J.P. Morgan Chase & Co. is seeing a clearer picture of its retail banking future - and it looks a lot like Charles Schwab Corp.

David A. Coulter, a vice chairman and head of global consumer banking at J.P. Morgan Chase, said in an interview Tuesday that the company would continue to improve its online capabilities, including a full-blown launch of account aggregation services, and would work at better integrating the various product lines within its retail operations.

"The online platform is not where it should be yet," Mr. Coulter said.

Chase is now finalizing a review of its myriad consumer businesses, including deposit services, consumer lending, retail brokerage, asset management, and online banking, to come up with a better total offering, he said.

Mr. Coulter joined Chase last summer with the acquisition of the Beacon Group, a New York investment banking boutique he joined shortly after resigning as president of BankAmerica Corp. in 1998. In the 1980s, Mr. Coulter took the lead in brokering BankAmerica's groundbreaking acquisition of Charles Schwab.

The partnership between the commercial bank and the brokerage was dissolved in 1987 after four years, but Mr. Coulter has not forgotten the experience. On Tuesday he expressed admiration for Schwab's business, an integrated set of online brokerage, cash management, and bill payment services.

"Charles Schwab is a great model," Mr. Coulter said. "They are a good example of how the world is changing. Scale is important but not necessarily in terms of branches and people. Scale in brand and infrastructure are the most important."

Mr. Coulter said he has spent the last several months examining Chase's various retail offerings - including its credit card, mortgage, consumer finance, deposit, investment, and online brokerage products. The results of this review are expected within the next couple of weeks, Mr. Coulter said.

One way to mimic Schwab's model, which combines traditional branches with online brokerage services? Mr. Coulter said Chase could expand the use of its 30 existing private banking offices nationwide to be more like Schwab-style brokerage hubs.

Chase is also seeking to carve $90 million of costs out of its retail unit this year by improving coordination among units. "We are process-inefficient," Mr. Coulter said. "We can reduce the cost of correcting errors and do wonders for our bottom line and our revenue stream," he said. And the word-of-mouth advertising would be "phenomenal."

One course of action is that Chase could revamp its retail account offerings. Mr. Coulter said that as an executive at BankAmerica, he tried to develop a product similar to the Schwab One account, which combines cash management and online bill payment, and offers a Visa debit card, unlimited check writing, low commissions and fees on securities trades, and income on cash balances. Schwab One's account minimum, according to its Web site, is $10,000.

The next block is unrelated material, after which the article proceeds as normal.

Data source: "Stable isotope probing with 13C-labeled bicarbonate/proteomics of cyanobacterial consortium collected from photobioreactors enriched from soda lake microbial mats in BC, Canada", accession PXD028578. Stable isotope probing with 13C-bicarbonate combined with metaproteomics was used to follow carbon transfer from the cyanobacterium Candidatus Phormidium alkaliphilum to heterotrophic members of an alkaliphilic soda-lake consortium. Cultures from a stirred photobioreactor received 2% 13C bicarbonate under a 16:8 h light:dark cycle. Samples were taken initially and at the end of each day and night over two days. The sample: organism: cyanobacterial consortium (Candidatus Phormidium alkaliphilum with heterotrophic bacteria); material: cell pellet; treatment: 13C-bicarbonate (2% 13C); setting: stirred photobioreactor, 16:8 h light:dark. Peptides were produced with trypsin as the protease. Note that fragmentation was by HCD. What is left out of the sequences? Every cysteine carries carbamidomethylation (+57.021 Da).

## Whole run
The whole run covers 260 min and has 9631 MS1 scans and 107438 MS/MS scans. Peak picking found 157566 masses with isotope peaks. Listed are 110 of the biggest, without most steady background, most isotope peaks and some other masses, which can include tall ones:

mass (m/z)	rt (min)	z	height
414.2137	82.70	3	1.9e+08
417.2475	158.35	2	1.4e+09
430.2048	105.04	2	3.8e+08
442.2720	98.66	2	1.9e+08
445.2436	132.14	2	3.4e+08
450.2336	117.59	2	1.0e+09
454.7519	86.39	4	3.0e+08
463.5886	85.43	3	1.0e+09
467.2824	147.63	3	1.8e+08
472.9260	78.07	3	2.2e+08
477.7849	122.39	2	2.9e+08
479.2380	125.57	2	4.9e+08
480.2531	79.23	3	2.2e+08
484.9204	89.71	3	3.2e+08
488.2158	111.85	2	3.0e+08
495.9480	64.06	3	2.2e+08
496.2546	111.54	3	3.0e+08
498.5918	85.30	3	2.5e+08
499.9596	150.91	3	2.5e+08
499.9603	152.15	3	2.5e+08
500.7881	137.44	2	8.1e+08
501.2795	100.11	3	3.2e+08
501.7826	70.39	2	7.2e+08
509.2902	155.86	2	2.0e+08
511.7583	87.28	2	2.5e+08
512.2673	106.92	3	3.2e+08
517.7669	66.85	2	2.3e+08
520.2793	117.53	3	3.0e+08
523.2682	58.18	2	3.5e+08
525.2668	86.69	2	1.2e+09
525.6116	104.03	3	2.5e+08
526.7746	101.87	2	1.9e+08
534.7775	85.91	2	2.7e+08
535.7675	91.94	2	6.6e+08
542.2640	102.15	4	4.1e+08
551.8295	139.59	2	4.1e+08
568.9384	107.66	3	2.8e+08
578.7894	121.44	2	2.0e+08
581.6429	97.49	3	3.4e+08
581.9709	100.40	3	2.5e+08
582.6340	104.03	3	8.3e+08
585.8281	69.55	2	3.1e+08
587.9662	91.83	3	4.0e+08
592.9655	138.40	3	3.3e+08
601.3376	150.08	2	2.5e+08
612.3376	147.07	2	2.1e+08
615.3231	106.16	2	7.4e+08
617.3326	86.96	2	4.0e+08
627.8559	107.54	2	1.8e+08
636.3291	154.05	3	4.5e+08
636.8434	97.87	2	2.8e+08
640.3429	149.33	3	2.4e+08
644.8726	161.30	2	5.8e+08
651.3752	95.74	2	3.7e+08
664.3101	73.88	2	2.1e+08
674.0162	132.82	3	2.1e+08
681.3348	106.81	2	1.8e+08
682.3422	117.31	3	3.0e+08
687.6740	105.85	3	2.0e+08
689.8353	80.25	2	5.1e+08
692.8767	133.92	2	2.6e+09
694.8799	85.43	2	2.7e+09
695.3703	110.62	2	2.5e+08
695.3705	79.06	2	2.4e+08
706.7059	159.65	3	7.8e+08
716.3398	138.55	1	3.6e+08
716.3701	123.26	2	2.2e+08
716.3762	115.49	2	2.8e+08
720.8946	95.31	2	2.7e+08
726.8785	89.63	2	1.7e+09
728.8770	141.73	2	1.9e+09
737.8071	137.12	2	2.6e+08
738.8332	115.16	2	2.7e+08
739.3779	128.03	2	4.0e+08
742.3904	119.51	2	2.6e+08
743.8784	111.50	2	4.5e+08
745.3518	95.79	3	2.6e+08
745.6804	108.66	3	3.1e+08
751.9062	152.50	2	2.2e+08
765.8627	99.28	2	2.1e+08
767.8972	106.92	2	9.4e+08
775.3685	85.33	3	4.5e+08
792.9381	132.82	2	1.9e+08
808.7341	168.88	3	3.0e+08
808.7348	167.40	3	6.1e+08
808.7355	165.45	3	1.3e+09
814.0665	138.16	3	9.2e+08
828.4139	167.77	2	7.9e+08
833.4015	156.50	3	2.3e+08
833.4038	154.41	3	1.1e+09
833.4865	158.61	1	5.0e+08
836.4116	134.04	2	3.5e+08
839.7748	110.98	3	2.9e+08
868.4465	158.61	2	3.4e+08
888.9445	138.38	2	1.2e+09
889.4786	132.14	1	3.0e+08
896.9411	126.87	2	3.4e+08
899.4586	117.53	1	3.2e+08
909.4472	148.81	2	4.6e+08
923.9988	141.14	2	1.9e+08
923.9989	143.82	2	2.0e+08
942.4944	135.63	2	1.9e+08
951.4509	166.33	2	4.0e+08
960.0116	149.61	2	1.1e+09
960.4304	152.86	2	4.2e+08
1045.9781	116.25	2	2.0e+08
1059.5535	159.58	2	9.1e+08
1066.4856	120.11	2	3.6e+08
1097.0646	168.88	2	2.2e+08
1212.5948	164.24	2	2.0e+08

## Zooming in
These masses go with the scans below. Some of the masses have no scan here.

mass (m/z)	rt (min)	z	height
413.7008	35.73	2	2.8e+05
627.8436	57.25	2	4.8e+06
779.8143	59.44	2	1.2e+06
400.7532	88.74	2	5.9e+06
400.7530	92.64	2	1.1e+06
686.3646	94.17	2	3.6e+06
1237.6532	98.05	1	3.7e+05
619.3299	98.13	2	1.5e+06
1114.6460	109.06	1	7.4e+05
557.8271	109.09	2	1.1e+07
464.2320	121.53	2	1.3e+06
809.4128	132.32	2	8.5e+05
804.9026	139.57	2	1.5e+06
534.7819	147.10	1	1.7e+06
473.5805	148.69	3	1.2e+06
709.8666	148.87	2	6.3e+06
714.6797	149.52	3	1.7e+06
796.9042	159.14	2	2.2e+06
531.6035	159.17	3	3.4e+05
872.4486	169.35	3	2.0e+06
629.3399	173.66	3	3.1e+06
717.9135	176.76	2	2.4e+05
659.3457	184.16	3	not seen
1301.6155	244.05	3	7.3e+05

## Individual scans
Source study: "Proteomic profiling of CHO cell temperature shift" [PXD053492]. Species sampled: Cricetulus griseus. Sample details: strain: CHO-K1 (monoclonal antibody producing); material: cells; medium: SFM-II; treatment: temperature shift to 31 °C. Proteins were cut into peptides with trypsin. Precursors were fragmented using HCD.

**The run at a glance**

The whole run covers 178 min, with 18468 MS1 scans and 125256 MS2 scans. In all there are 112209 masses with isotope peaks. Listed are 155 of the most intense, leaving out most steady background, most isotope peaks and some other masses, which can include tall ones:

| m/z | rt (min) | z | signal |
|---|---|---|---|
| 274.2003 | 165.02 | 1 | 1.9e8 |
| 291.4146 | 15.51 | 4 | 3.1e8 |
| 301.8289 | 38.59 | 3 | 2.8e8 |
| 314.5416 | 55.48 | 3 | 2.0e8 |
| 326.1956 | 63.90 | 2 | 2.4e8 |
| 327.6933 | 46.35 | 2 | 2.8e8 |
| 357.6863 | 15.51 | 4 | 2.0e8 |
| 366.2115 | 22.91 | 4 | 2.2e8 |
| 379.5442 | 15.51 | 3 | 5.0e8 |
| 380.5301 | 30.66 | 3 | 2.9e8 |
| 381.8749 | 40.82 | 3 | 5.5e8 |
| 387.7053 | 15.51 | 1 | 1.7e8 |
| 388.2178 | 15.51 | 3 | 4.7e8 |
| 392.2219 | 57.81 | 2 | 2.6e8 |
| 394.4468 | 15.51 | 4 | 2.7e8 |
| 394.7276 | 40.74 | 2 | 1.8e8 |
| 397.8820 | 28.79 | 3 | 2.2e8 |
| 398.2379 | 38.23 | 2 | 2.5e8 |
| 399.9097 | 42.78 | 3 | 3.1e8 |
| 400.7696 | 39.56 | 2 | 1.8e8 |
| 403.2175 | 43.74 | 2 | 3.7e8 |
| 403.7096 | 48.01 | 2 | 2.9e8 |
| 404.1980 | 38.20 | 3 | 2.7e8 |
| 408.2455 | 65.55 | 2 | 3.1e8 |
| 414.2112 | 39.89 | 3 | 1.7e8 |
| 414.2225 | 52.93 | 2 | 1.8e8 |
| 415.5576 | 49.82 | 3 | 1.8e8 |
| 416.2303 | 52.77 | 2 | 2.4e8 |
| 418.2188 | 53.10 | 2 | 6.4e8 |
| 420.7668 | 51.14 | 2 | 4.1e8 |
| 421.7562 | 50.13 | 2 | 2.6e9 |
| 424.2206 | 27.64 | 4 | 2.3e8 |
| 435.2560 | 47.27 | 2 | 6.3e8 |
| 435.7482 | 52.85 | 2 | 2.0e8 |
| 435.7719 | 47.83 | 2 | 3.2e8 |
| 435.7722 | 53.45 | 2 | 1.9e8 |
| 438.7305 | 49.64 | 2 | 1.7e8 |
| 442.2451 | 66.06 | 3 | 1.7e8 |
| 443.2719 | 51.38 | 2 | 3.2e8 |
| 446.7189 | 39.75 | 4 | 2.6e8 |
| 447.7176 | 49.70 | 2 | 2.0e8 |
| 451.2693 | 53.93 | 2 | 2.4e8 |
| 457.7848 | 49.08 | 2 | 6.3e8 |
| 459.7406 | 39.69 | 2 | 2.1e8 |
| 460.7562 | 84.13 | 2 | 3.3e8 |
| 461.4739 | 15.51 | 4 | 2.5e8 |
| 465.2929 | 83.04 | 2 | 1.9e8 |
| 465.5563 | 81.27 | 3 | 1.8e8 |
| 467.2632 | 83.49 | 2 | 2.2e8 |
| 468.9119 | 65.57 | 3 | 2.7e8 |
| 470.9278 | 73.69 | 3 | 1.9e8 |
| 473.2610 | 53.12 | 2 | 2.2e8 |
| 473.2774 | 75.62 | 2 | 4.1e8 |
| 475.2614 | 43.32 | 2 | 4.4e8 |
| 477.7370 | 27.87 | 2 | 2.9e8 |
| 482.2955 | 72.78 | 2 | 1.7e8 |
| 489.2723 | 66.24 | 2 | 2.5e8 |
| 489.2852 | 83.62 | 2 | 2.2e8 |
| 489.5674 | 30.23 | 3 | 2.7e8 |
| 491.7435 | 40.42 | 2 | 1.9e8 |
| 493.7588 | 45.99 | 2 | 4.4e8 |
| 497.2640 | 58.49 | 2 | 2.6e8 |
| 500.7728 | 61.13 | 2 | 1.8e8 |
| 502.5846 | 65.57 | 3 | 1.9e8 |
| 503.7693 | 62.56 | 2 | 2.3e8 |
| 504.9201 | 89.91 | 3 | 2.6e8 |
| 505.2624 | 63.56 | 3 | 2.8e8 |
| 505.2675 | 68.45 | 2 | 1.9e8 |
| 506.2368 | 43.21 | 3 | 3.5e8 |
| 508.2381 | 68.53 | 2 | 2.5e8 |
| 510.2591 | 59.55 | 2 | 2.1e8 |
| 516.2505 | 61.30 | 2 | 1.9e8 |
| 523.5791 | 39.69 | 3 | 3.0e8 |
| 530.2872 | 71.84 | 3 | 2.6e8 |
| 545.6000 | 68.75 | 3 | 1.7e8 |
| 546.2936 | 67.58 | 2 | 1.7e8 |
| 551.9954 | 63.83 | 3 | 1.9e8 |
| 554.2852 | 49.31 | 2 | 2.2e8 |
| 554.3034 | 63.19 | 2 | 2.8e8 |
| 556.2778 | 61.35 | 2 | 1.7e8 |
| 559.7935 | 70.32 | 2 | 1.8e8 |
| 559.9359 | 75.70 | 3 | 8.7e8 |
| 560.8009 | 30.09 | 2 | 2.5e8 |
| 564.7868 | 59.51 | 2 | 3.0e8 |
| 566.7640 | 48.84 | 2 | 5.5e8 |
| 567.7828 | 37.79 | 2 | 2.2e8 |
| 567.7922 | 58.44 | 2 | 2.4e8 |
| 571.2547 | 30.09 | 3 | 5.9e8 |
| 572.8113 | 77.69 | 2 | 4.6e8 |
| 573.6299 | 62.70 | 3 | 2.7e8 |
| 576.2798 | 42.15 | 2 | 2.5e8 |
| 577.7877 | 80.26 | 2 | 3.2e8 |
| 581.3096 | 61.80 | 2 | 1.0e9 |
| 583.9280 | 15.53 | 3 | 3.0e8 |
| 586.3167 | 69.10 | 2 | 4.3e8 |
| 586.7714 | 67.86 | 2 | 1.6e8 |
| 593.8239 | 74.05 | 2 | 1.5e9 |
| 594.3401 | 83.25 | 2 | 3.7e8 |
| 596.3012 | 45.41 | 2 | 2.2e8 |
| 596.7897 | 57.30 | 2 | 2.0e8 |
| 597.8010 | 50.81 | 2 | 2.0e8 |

"The key to retail is being at the hub of the transaction network," Mr. Coulter said. "But people want their bank to be able to sweep money overnight and they also want access to liquidity. If you're going to be in the retail business, you have to offer both."

"What he's ultimately saying is that if you want to take advantage of cross-selling, you have to get more fully integrated across your retail businesses," said Susan Roth, an analyst at Credit Suisse First Boston. "Account aggregation lets them do that. Is there room for improvement? Yes. This is Step 1."

Mr. Coulter insists that Chase retail is not on the block, as has been rumored widely since the company first announced plans to merge with blue blood investment bank J.P. Morgan. "We have no objectives to sell the business," he said.

Indeed the company continues to make acquisitions of consumer portfolio businesses, especially in cards and mortgages. For example, it recently agreed to buy the subprime mortgage operations of Advanta Corp.

Mr. Coulter said the company continues to look at credit card and mortgage portfolios as they come up for sale. He also indicated that subprime mortgage lending might become a more important business at Chase. "We think it's an important market," he said.

Ultimately, his goal is to increase income from the retail business by the low- to mid-double digits. The consumer operations have been growing at a rate in the mid-single digits in recent years. "We are really looking to put it on another path," Mr. Coulter said.

Ronald Mandle, an analyst at Sanford C. Bernstein & Co., said Mr. Coulter has some time to prove himself. "He'll have a few years to get to his goals."

"The question is whether he can accomplish growth when consumer credit starts to go the other way," said Diane Glossman, an analyst at UBS Warburg.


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